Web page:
Properties are under additional scrutiny for potential safety issues, and many buyers were hesitant in the tragedy’s aftermath

The sudden collapse of a beachfront condominium in the oceanfront town of Surfside, Florida, last June claimed 98 lives and brought immense pain to the community. It also made many residents and potential buyers of older condos and apartments rethink purchases because of safety concerns.

The collapsed building, Champlain Towers South, was constructed in 1982. An engineering firm had started the condo’s 40-year safety recertification and found significant concrete deterioration prior to its collapse, but owners did not perform repairs before disaster struck.

This tragedy has spotlighted older construction in South Florida and throughout the country, and it could bring tighter recertification regulations. It’s also driven a slowdown in purchasing aging condos in Surfside and other parts of South Florida.

Here’s a look at the changes this event could bring to building safety and the CRE industry.

New buildings are preferred

Older condo sales were booming in South Florida before the building collapse, but a report by NBC News suggests an immediate (at least, short-term) decline in that trend. At a minimum, prospective buyers wisely want engineering reports before investing in these properties. But unfortunately, that information isn’t always available and may be expensive to attain. 

The result was a lagging market subsection as more condos became available because residents felt less safe, and fewer buyers were willing to purchase properties without confidently knowing a building’s safety status. Simultaneously, there has also been a significant increase in the construction of multifamily properties throughout South Florida. There were only 46,000 units built in 2020, but 2021 had 76,000 new builds through just the third quarter. 

Buyers simply feel safer in newer buildings, which should contribute to even more new construction throughout the region in the coming years.

The recertification process

The 40-year building recertification process is standard throughout the United States, but there could be changes coming to that standard.

A 43-page report by a Miami-Dade grand jury tasked with evaluating the Surfside collapse noted that the recertification process should begin much earlier than 40 years into a building’s lifetime—an initial inspection 10 to 15 years after construction was among the jury’s recommendations. These reports would then be updated every 10 years.

The shorter recertification timeline aims to prevent people from living in severely deteriorated buildings like the condos in Surfside. However, it’s worth noting that re-certification is expensive. The process involves hiring structural engineers to inspect the property and puts a significant responsibility on condo boards and state and local governments to execute and enforce the rules.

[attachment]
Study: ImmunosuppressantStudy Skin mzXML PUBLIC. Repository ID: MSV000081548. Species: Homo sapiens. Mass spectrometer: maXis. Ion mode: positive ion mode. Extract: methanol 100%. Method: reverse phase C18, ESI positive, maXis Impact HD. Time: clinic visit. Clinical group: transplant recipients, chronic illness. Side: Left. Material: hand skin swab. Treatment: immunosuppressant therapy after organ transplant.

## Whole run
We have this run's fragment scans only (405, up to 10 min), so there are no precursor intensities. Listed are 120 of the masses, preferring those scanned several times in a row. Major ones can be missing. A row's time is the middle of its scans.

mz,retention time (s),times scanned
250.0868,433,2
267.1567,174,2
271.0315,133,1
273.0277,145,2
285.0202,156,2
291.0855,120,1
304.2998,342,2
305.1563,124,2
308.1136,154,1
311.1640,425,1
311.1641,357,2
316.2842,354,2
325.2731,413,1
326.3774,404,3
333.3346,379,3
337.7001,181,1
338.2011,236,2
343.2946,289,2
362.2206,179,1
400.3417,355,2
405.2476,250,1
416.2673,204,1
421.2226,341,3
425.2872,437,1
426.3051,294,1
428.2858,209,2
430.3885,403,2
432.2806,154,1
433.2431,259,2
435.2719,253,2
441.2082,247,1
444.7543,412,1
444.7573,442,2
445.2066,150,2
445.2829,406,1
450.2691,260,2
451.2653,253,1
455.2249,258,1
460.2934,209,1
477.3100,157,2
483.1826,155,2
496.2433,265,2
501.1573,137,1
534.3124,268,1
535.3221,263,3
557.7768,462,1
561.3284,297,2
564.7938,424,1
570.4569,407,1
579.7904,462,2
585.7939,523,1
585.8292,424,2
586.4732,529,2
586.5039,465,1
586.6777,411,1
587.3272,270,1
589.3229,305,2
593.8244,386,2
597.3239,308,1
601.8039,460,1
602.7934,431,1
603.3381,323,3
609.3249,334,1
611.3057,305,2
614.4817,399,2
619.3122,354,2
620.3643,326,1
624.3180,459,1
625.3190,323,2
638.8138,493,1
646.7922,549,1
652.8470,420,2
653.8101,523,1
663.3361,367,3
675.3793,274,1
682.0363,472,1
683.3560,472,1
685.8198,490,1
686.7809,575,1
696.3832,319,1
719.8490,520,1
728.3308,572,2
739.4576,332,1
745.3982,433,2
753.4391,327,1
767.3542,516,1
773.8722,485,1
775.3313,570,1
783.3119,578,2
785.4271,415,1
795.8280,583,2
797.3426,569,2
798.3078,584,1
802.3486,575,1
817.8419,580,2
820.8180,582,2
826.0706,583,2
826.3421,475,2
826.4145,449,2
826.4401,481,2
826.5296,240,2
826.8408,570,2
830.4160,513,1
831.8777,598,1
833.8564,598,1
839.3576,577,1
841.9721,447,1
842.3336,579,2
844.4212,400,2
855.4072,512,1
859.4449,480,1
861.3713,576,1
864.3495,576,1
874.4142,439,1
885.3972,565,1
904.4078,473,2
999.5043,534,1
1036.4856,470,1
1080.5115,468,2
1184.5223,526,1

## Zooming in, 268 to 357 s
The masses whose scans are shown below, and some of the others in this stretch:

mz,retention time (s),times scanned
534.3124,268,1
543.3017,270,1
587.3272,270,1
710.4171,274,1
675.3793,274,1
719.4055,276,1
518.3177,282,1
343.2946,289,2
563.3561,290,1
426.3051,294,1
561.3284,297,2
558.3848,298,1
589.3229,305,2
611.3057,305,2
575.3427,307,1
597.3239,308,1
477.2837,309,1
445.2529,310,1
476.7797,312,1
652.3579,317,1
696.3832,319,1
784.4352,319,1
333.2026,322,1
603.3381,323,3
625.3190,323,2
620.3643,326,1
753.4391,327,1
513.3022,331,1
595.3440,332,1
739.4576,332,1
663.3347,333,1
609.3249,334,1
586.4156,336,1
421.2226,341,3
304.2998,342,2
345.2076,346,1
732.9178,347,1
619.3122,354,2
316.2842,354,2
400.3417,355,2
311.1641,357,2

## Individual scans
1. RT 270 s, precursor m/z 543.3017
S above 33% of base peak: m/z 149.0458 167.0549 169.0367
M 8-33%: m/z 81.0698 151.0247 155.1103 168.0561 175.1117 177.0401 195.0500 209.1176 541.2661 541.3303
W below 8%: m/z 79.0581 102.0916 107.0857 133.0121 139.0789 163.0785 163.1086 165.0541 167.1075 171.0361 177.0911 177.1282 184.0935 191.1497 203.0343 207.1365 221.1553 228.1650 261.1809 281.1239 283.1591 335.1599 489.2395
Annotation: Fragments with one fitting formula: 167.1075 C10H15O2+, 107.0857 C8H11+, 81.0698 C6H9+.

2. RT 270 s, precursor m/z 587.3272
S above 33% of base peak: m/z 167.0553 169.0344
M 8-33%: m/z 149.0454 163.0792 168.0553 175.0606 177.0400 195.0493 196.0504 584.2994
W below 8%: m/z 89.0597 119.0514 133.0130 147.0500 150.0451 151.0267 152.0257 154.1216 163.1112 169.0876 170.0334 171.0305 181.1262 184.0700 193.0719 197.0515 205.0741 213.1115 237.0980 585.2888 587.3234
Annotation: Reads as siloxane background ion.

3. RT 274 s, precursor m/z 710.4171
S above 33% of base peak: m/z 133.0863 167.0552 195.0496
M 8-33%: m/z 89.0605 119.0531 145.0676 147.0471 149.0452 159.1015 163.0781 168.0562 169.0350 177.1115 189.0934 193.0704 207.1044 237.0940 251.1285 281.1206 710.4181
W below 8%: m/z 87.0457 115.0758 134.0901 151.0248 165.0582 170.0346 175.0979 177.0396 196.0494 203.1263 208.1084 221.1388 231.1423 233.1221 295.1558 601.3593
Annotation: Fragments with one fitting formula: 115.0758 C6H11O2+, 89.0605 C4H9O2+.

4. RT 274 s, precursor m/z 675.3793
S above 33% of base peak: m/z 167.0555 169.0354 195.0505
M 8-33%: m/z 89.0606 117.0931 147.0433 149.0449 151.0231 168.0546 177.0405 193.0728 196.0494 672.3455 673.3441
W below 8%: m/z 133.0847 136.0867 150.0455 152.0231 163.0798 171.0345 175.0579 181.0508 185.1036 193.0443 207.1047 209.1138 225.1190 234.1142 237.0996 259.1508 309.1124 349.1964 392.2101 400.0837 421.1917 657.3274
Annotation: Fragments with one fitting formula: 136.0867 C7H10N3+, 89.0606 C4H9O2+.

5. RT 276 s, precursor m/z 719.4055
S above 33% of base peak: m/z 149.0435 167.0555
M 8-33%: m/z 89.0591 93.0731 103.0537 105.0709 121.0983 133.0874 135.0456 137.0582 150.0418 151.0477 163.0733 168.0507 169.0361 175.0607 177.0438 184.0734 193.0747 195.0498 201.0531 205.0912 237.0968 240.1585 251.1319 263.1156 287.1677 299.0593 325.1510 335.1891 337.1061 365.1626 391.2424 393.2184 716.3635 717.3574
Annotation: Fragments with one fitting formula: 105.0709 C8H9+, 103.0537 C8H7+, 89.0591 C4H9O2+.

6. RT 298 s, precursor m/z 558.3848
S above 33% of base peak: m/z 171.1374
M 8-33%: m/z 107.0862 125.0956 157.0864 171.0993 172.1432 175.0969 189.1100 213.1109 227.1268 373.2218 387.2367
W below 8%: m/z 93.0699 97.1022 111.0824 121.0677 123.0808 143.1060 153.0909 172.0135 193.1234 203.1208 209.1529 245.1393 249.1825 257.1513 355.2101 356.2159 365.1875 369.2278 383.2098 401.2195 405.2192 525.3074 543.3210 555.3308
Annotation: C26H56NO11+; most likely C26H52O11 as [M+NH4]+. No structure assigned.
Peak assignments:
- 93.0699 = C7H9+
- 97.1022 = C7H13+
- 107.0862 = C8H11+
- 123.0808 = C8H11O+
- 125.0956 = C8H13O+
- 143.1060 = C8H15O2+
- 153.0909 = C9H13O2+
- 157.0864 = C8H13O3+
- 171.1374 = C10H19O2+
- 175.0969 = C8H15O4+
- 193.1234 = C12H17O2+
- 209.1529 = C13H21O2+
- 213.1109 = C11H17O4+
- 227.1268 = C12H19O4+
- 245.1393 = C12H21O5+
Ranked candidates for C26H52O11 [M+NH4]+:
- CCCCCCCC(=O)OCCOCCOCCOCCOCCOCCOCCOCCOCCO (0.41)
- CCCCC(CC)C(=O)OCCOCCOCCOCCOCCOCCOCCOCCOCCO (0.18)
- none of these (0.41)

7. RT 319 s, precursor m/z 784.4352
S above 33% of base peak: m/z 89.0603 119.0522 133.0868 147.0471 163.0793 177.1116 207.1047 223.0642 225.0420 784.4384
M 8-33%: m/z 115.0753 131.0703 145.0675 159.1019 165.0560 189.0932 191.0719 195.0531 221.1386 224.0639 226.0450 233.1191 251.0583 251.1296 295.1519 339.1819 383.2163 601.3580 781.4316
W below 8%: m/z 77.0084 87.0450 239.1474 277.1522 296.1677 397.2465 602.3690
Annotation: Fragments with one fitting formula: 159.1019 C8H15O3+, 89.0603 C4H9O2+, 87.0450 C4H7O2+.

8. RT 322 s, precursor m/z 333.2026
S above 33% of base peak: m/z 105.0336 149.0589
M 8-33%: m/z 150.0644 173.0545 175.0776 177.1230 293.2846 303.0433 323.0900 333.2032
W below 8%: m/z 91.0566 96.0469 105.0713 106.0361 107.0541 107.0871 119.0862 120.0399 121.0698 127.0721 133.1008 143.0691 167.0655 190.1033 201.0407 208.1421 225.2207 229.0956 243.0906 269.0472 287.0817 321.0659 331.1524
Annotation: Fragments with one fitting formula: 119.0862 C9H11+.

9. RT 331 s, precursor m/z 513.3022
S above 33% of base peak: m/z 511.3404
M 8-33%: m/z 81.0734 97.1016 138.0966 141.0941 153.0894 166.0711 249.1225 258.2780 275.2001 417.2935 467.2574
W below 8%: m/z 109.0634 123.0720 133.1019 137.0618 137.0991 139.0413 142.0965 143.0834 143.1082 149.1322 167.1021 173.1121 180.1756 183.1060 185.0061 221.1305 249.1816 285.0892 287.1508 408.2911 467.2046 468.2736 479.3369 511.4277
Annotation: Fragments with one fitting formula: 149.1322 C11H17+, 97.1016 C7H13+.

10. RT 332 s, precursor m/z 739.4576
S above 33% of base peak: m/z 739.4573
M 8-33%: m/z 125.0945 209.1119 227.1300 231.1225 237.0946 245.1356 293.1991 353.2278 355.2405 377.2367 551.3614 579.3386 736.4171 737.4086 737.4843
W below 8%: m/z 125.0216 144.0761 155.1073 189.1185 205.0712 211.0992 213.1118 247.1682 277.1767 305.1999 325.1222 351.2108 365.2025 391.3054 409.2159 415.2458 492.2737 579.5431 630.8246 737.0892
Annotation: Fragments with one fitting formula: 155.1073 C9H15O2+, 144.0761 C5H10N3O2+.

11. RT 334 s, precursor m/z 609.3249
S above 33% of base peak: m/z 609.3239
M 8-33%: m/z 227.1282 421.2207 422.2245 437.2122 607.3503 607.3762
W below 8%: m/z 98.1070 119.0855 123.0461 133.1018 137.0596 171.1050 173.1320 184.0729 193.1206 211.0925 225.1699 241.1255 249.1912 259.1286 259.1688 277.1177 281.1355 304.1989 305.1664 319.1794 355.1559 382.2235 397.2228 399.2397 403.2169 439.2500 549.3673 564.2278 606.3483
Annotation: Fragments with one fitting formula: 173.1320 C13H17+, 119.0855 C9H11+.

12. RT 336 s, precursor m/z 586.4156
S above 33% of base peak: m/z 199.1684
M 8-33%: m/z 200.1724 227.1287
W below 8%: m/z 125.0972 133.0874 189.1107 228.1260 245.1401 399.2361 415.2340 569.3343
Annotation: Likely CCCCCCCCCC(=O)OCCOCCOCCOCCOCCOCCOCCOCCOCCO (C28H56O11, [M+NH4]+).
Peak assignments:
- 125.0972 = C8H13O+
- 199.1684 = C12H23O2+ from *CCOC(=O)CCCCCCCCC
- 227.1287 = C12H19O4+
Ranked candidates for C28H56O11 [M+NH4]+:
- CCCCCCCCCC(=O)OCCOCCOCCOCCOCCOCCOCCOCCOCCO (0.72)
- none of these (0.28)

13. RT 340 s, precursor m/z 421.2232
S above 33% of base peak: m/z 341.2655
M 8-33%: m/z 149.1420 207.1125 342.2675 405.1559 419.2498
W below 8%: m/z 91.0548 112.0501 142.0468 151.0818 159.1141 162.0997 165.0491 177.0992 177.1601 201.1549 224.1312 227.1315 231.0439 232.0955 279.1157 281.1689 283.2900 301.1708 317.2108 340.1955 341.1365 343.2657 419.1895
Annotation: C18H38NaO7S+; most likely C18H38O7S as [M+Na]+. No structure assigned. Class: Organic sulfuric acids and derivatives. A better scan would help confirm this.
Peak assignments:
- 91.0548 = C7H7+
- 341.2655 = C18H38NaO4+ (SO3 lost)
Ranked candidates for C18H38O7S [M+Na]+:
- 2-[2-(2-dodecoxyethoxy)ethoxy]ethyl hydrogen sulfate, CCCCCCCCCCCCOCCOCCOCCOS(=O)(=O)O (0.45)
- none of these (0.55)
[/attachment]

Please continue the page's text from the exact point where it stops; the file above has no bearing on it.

This traditional tug of war between safety and expense contributed to the tragedy in Surfside, of course.

Are there good, well-maintained buildings on the market?

Not all old buildings are in poor condition, and it’s unlikely that too many of them suffered the fundamental design issues that accumulated decades of additional water damage in Champlain Towers. Many structures throughout South Florida have gone through the recertification process, and engineers have deemed them safe.

However, these properties may see themselves swept up in the understandably negative press aging condos have received—for a time. 

If thorough due diligence reveals an older building is safe and structurally sound, buyers may be able to purchase units or buildings at somewhat, relatively discounted rates in a very hot residential real estate market. 

More available land if older buildings fail the safety test

Another possibility centers around if an increasing number of oceanfront properties fail their recertification tests and require multi-million dollar repairs to keep them operational. Champlain Towers South fell into this category, as it’s believed the concrete damage to the building would have cost tens of millions of dollars to repair. This is why the process hadn’t started when it collapsed.

In situations where the cost of repairing the buildings is too high, owners may opt to sell to developers, who tear the old structures down and rebuild modern condos, apartments, or hotels in their footprint.

This scenario is worth monitoring because much of South Florida’s oceanfront real estate construction occurred in the 70s and 80s. Building something brand new in those prime, finite areas may be a worthwhile project.

The future of condos—aging or new: safety first!

Of course, we don’t know how long buyers will be skeptical of older condos in South Florida or how many buildings will fail today’s—or tomorrow’s—recertification process. Tragic events tend to fade from memory, but we fervently hope that the Surfside condo collapse spurs real, practical measures that ensure the safety of residents. 

The collapse shined a light on the problem of deteriorating buildings throughout the region and nation, and it presents an opportunity for significant changes in building assessments and safety.

Morris Southeast Group has its fingers on the pulse of South Florida’s CRE market and offers insights to help our clients make ROI-based investment decisions. Contact Morris Southeast Group at 954.474.1776 today to learn more. You can also speak with Ken Morris directly at 954.240.4400 or